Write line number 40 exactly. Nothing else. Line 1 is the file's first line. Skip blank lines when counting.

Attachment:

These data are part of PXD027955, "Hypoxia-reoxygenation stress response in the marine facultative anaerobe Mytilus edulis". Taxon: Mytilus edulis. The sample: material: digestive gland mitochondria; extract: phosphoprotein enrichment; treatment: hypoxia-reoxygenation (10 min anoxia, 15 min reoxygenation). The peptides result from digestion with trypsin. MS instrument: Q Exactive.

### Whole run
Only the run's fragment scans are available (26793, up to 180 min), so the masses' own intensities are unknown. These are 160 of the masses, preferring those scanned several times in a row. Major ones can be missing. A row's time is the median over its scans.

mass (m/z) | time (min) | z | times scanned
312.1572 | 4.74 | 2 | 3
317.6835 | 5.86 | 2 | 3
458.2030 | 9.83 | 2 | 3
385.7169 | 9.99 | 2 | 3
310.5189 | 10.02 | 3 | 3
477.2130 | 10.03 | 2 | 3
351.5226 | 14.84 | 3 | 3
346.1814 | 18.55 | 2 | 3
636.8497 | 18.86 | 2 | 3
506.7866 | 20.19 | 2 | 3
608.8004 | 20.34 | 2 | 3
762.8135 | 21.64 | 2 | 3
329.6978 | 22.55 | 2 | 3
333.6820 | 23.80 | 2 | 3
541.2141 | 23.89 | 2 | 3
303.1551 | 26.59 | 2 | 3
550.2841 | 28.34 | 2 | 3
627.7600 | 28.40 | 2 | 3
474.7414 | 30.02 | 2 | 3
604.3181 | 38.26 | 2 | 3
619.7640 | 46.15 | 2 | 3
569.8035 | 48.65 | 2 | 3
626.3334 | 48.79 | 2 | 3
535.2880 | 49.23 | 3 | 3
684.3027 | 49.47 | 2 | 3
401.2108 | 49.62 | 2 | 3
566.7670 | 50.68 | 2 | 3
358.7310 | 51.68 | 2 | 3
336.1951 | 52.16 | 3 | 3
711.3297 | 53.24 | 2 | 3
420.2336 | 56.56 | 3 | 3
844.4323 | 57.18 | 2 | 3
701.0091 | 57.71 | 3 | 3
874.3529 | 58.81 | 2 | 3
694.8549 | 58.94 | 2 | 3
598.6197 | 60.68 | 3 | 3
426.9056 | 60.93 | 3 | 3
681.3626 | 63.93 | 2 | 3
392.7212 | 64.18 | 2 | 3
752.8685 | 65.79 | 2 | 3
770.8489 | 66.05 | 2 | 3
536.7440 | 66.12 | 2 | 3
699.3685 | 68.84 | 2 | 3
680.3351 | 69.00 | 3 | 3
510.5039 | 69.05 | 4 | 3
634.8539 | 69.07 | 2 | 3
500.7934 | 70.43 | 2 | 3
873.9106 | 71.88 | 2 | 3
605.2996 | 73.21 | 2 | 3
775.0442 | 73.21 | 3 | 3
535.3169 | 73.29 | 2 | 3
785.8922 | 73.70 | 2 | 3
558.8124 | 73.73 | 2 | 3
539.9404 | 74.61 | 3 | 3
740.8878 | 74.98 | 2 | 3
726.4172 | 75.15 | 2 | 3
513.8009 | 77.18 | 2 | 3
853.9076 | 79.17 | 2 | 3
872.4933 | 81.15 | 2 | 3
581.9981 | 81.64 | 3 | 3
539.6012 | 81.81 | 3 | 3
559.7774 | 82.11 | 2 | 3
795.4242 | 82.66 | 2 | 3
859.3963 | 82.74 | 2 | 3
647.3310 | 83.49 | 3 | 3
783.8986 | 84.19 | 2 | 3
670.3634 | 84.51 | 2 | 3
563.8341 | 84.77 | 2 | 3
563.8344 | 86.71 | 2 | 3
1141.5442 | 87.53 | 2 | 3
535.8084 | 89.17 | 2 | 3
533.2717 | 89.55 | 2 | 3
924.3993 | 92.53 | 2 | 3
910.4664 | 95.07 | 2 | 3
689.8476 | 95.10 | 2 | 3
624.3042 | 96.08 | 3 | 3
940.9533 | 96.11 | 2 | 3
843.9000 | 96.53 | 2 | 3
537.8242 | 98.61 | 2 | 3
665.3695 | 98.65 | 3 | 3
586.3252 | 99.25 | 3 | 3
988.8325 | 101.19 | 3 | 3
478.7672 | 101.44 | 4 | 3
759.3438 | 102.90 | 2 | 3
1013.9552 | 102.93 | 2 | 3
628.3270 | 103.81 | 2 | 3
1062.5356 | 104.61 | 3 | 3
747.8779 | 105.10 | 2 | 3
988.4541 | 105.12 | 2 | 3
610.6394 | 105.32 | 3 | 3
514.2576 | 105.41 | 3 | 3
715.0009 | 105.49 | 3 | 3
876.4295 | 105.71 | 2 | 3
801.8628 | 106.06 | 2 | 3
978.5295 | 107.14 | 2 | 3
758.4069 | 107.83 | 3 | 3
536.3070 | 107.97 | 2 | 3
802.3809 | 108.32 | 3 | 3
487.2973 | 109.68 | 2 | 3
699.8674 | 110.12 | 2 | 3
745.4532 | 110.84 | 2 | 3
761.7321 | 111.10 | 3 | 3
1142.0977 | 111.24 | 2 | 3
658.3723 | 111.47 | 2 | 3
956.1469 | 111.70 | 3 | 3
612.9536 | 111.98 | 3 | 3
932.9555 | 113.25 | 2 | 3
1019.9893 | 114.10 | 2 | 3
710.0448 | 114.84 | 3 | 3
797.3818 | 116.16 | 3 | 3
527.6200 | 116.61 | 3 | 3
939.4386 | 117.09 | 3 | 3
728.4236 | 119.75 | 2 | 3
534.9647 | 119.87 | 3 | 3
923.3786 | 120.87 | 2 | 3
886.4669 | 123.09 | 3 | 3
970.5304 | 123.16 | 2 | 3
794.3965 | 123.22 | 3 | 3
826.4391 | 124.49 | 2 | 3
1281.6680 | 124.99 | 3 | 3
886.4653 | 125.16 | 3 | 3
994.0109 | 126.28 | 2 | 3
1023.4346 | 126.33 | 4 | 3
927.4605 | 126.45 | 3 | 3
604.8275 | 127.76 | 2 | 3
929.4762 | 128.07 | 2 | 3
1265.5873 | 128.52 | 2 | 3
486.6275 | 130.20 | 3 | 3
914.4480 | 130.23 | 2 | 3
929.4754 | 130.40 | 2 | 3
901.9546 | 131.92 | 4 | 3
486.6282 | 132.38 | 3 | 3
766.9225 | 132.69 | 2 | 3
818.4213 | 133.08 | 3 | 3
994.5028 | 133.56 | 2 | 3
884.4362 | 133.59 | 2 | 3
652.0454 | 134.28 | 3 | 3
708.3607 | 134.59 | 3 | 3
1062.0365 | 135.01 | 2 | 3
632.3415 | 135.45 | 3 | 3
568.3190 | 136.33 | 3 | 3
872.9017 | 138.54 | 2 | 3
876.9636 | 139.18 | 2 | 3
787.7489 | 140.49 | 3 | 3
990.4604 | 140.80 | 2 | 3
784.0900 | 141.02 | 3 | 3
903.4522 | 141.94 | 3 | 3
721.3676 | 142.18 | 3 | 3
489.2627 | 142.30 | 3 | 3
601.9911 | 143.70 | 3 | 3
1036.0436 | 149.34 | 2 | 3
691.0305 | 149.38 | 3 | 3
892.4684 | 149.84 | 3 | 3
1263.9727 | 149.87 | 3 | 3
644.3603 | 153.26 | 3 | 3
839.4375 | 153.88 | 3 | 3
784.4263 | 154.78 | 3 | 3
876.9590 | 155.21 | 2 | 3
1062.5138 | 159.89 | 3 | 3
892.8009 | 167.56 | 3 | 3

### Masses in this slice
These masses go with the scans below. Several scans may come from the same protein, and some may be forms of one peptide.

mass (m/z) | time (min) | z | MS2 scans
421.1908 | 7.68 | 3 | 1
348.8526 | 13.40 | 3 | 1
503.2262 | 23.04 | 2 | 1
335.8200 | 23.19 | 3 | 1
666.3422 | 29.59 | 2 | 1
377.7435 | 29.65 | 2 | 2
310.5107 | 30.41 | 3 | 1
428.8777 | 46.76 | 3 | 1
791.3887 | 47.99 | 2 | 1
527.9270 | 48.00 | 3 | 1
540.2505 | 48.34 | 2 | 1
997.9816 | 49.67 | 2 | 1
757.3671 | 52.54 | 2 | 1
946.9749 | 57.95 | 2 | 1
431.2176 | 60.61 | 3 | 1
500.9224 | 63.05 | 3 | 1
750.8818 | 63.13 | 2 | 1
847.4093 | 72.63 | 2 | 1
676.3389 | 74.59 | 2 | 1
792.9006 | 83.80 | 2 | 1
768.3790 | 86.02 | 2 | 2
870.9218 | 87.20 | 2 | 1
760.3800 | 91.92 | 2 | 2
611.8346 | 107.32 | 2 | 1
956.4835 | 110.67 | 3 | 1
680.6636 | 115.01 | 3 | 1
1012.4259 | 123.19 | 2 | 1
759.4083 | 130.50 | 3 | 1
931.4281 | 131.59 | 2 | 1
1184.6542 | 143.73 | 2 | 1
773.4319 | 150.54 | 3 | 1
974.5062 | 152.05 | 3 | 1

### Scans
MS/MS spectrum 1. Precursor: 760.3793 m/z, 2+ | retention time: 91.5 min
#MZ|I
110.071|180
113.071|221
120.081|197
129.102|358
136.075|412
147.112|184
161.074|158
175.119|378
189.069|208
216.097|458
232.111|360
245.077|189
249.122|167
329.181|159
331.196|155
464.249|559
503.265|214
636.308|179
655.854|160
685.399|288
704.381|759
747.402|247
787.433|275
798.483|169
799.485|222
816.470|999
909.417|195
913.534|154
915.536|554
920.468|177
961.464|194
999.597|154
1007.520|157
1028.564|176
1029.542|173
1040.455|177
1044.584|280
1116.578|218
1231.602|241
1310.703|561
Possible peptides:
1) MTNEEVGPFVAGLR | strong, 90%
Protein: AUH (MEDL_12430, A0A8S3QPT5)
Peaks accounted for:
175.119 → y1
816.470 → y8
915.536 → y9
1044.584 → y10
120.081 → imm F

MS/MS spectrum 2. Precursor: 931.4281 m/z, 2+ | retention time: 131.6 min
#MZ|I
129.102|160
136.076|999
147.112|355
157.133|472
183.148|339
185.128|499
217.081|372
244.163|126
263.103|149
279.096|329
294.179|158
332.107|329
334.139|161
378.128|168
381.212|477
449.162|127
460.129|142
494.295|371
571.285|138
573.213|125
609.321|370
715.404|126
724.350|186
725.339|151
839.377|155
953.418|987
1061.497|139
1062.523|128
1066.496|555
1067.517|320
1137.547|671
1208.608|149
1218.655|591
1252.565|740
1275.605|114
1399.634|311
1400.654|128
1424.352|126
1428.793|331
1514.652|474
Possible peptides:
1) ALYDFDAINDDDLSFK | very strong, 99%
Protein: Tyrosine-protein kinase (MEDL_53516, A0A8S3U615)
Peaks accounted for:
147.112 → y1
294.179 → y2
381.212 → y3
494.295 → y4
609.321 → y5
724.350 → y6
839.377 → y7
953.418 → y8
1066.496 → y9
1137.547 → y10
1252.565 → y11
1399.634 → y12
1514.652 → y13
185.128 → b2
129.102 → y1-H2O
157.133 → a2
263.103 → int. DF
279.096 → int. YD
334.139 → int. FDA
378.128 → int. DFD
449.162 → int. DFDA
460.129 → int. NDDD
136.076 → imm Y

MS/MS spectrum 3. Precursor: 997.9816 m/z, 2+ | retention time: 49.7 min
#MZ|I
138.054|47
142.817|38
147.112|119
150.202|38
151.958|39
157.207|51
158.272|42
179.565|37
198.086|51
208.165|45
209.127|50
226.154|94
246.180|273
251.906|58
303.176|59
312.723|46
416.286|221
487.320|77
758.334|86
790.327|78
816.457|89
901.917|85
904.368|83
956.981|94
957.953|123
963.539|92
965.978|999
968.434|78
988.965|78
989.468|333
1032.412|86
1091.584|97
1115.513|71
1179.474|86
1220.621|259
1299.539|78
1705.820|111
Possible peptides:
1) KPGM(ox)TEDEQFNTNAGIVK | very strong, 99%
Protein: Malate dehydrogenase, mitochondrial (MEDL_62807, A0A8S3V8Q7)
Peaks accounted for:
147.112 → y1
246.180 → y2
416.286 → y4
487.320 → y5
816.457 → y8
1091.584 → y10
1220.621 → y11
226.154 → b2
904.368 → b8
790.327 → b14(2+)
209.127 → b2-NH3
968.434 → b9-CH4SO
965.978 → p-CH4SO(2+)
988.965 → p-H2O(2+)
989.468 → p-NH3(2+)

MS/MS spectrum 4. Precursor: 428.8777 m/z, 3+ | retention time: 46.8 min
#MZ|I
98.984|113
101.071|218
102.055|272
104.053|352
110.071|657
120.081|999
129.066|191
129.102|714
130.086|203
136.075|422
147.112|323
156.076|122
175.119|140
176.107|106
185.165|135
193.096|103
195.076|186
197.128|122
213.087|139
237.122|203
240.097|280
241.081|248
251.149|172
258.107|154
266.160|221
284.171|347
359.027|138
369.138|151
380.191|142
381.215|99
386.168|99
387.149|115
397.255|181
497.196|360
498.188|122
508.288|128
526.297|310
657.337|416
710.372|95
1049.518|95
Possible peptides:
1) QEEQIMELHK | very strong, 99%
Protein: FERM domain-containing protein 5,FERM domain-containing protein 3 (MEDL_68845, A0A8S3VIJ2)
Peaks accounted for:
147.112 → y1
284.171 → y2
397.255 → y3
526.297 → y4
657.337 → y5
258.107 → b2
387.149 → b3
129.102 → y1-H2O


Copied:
598.6197 | 60.68 | 3 | 3